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Waste Not Wanted

Kerbside recycling programs around Australia have been thrown into crisis with China recently banning waste imports.  This ban includes waste paper and plastics, of which Australia exports a significant quantity to Asia, particularly China, where it can be processed cheaply.  In response, Australian recyclers are stockpiling these materials, local councils are looking to hike rates, and the future of kerbside recycling has been thrown into doubt.  In addition to threatening the viability of environmentally beneficial recycling programs, waste stockpiles represent a significant fire hazard and air pollution liability;  just last year for instance a recycling plant fire sent plumes of toxic smoke across inner city Melbourne.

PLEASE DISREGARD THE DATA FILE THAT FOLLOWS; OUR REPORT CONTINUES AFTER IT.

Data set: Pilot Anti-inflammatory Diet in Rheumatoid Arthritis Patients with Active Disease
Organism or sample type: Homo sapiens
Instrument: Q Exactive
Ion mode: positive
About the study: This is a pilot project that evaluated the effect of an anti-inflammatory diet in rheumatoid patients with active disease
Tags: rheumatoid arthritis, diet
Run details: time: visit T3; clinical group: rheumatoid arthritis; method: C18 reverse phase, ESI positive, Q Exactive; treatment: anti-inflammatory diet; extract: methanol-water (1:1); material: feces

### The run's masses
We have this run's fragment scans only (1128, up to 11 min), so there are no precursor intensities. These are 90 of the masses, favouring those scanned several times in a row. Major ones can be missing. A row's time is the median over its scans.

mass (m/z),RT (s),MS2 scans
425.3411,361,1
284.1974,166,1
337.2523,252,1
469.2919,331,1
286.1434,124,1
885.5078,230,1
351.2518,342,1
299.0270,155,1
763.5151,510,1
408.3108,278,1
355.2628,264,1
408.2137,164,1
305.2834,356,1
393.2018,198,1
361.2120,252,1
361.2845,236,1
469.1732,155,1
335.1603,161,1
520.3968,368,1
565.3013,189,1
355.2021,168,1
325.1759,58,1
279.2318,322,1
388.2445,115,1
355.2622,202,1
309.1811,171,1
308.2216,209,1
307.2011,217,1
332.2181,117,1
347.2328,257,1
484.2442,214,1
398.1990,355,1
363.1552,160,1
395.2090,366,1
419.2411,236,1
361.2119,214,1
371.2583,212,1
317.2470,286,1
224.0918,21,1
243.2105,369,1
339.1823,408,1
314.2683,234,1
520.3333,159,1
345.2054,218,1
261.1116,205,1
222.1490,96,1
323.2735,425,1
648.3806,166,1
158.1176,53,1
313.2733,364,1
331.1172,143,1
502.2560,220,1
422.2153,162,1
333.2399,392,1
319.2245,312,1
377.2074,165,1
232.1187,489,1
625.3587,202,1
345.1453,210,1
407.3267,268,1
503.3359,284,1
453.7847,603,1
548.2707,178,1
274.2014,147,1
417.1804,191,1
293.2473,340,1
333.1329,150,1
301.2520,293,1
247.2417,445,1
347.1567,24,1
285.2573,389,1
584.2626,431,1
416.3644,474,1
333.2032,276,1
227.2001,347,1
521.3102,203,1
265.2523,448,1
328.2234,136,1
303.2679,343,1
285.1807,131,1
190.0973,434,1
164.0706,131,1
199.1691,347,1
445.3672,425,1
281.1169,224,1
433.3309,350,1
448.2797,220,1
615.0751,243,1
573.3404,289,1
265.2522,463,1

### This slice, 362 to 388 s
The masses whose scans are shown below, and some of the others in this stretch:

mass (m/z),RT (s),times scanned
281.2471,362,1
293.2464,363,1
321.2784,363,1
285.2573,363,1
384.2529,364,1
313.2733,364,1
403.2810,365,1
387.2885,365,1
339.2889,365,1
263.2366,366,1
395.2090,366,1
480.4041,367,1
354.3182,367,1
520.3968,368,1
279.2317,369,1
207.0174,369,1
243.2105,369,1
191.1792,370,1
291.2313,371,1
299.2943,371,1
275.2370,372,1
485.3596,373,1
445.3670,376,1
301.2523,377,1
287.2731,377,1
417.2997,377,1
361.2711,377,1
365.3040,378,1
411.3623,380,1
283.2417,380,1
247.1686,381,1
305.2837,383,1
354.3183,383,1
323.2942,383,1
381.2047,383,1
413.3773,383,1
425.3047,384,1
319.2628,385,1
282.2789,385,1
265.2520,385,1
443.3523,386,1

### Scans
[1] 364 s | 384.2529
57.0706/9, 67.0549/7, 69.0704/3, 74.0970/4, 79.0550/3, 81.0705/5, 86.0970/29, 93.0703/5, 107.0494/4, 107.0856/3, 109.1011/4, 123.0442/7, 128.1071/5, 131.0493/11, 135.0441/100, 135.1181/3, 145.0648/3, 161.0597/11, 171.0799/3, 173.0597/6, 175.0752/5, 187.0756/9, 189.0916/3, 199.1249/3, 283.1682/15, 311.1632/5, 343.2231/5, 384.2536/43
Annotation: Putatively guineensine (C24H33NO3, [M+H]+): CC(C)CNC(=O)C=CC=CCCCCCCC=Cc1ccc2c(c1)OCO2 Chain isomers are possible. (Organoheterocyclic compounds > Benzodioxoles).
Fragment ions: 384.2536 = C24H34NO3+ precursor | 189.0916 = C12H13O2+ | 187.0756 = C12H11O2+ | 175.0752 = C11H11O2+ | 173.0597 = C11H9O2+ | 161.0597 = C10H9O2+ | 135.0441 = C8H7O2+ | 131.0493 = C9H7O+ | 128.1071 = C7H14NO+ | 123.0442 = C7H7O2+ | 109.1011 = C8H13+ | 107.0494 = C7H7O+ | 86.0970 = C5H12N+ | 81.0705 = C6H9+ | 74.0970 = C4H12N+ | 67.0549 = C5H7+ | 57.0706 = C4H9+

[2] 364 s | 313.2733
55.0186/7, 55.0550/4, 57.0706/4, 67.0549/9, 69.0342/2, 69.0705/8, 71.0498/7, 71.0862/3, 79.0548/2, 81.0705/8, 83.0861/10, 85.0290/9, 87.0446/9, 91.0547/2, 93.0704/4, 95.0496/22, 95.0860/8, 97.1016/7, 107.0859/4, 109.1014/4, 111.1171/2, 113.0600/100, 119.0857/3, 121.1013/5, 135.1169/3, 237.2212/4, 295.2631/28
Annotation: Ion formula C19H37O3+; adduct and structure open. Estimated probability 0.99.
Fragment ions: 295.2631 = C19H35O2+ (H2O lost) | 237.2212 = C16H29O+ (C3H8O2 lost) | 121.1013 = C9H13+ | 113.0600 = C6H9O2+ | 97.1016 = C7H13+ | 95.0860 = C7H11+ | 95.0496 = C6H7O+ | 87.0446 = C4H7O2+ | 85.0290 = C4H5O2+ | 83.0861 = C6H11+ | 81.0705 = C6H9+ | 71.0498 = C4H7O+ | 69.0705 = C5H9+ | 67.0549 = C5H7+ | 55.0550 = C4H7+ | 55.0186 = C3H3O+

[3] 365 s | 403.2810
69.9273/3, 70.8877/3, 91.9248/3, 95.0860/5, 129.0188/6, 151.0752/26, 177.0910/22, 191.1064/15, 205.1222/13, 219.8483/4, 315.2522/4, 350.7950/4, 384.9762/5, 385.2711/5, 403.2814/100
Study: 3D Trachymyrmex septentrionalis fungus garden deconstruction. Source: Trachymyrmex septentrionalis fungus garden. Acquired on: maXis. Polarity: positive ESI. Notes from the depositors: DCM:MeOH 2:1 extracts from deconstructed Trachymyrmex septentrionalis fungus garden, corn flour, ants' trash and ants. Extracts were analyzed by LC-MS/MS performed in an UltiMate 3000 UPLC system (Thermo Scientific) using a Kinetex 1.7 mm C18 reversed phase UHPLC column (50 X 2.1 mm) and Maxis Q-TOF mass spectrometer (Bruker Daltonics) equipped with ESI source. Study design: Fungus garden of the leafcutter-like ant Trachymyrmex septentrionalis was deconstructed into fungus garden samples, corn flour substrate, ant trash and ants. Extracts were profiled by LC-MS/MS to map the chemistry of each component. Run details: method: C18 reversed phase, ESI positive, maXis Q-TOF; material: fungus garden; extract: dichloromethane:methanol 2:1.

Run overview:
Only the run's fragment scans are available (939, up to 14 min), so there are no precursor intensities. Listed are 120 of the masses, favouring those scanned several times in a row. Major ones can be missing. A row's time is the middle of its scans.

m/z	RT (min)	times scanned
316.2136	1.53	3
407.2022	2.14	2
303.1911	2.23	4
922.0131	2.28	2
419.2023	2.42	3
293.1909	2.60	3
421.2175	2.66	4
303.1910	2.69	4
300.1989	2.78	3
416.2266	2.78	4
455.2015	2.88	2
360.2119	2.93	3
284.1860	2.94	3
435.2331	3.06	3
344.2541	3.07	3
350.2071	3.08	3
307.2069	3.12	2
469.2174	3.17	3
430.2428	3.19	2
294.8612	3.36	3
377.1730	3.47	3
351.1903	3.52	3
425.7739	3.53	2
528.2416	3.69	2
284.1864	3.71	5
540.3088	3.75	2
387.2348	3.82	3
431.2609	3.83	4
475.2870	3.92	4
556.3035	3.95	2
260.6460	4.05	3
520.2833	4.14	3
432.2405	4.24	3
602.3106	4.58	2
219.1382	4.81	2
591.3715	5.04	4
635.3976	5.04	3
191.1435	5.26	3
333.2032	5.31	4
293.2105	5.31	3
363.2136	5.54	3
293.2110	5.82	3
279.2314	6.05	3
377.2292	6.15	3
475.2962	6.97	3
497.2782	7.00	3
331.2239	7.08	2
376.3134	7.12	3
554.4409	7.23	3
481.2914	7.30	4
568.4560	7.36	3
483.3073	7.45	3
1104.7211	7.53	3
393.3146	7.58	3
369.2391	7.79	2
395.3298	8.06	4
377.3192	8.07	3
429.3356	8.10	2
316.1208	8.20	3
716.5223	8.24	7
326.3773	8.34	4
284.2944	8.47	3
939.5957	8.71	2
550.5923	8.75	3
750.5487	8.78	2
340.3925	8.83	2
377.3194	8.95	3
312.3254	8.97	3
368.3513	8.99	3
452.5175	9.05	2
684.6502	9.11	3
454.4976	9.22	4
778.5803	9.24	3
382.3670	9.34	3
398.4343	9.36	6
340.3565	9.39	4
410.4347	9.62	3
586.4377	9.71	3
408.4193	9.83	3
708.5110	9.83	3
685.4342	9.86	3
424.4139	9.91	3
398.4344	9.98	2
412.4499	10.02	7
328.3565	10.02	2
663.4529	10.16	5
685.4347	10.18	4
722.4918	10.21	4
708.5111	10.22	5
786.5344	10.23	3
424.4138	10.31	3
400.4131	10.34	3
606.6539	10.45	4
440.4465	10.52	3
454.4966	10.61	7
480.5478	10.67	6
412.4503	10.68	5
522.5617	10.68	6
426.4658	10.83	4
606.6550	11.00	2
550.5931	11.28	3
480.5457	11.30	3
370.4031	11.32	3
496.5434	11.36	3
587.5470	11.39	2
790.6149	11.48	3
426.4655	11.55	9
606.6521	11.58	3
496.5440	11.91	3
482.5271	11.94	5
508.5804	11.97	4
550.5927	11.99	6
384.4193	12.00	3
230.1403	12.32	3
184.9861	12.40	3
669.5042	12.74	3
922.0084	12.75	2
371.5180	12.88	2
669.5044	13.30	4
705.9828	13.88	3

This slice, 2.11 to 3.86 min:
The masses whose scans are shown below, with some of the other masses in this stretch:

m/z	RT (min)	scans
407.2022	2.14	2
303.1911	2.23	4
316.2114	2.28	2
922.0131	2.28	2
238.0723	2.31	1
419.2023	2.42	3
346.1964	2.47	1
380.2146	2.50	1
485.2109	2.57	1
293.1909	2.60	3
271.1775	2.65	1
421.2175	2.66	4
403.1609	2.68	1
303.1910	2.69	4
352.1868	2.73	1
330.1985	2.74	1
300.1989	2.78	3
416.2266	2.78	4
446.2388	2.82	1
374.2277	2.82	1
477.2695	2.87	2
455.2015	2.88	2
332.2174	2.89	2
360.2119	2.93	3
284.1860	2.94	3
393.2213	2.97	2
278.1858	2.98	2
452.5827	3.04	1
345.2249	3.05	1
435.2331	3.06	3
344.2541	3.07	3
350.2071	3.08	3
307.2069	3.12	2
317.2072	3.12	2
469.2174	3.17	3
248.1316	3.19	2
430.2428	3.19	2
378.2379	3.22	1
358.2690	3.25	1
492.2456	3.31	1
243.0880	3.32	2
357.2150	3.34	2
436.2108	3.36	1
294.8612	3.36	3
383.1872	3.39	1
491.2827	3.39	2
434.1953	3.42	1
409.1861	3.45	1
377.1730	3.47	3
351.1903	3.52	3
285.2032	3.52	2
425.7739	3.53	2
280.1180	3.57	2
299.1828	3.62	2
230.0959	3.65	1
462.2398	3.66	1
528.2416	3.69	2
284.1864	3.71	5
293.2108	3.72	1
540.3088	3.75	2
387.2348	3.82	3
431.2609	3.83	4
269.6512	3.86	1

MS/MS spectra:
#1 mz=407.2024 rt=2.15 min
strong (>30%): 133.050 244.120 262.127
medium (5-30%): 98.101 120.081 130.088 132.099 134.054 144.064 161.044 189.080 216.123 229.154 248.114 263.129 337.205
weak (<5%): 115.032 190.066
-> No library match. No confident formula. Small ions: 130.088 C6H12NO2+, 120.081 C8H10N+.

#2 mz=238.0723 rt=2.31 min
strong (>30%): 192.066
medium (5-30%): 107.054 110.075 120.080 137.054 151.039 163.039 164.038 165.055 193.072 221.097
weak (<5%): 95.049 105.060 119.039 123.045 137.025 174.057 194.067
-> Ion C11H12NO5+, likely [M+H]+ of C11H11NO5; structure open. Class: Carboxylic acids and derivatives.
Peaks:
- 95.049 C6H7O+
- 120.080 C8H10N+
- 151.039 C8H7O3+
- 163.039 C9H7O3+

Of course, there is one simple way to reuse paper and plastics: burn them for energy.  Waste to energy incineration is commonplace around the world, and with proper pollution controls and ash management it can be done cleanly.  However, there is little appetite in Australia for waste incinerators.  On April 11 for example a large waste-to-energy plant planned for Sydney suffered a major setback, due to "unknown" air quality impacts, following significant community protests.  Waste-to-energy is also being considered in Melbourne, and promoted at the Federal level.  Given the changing recycling environment it will be interesting to see if the "Not in My Backyard" mentality can keep waste incineration off the table in Australia for much longer.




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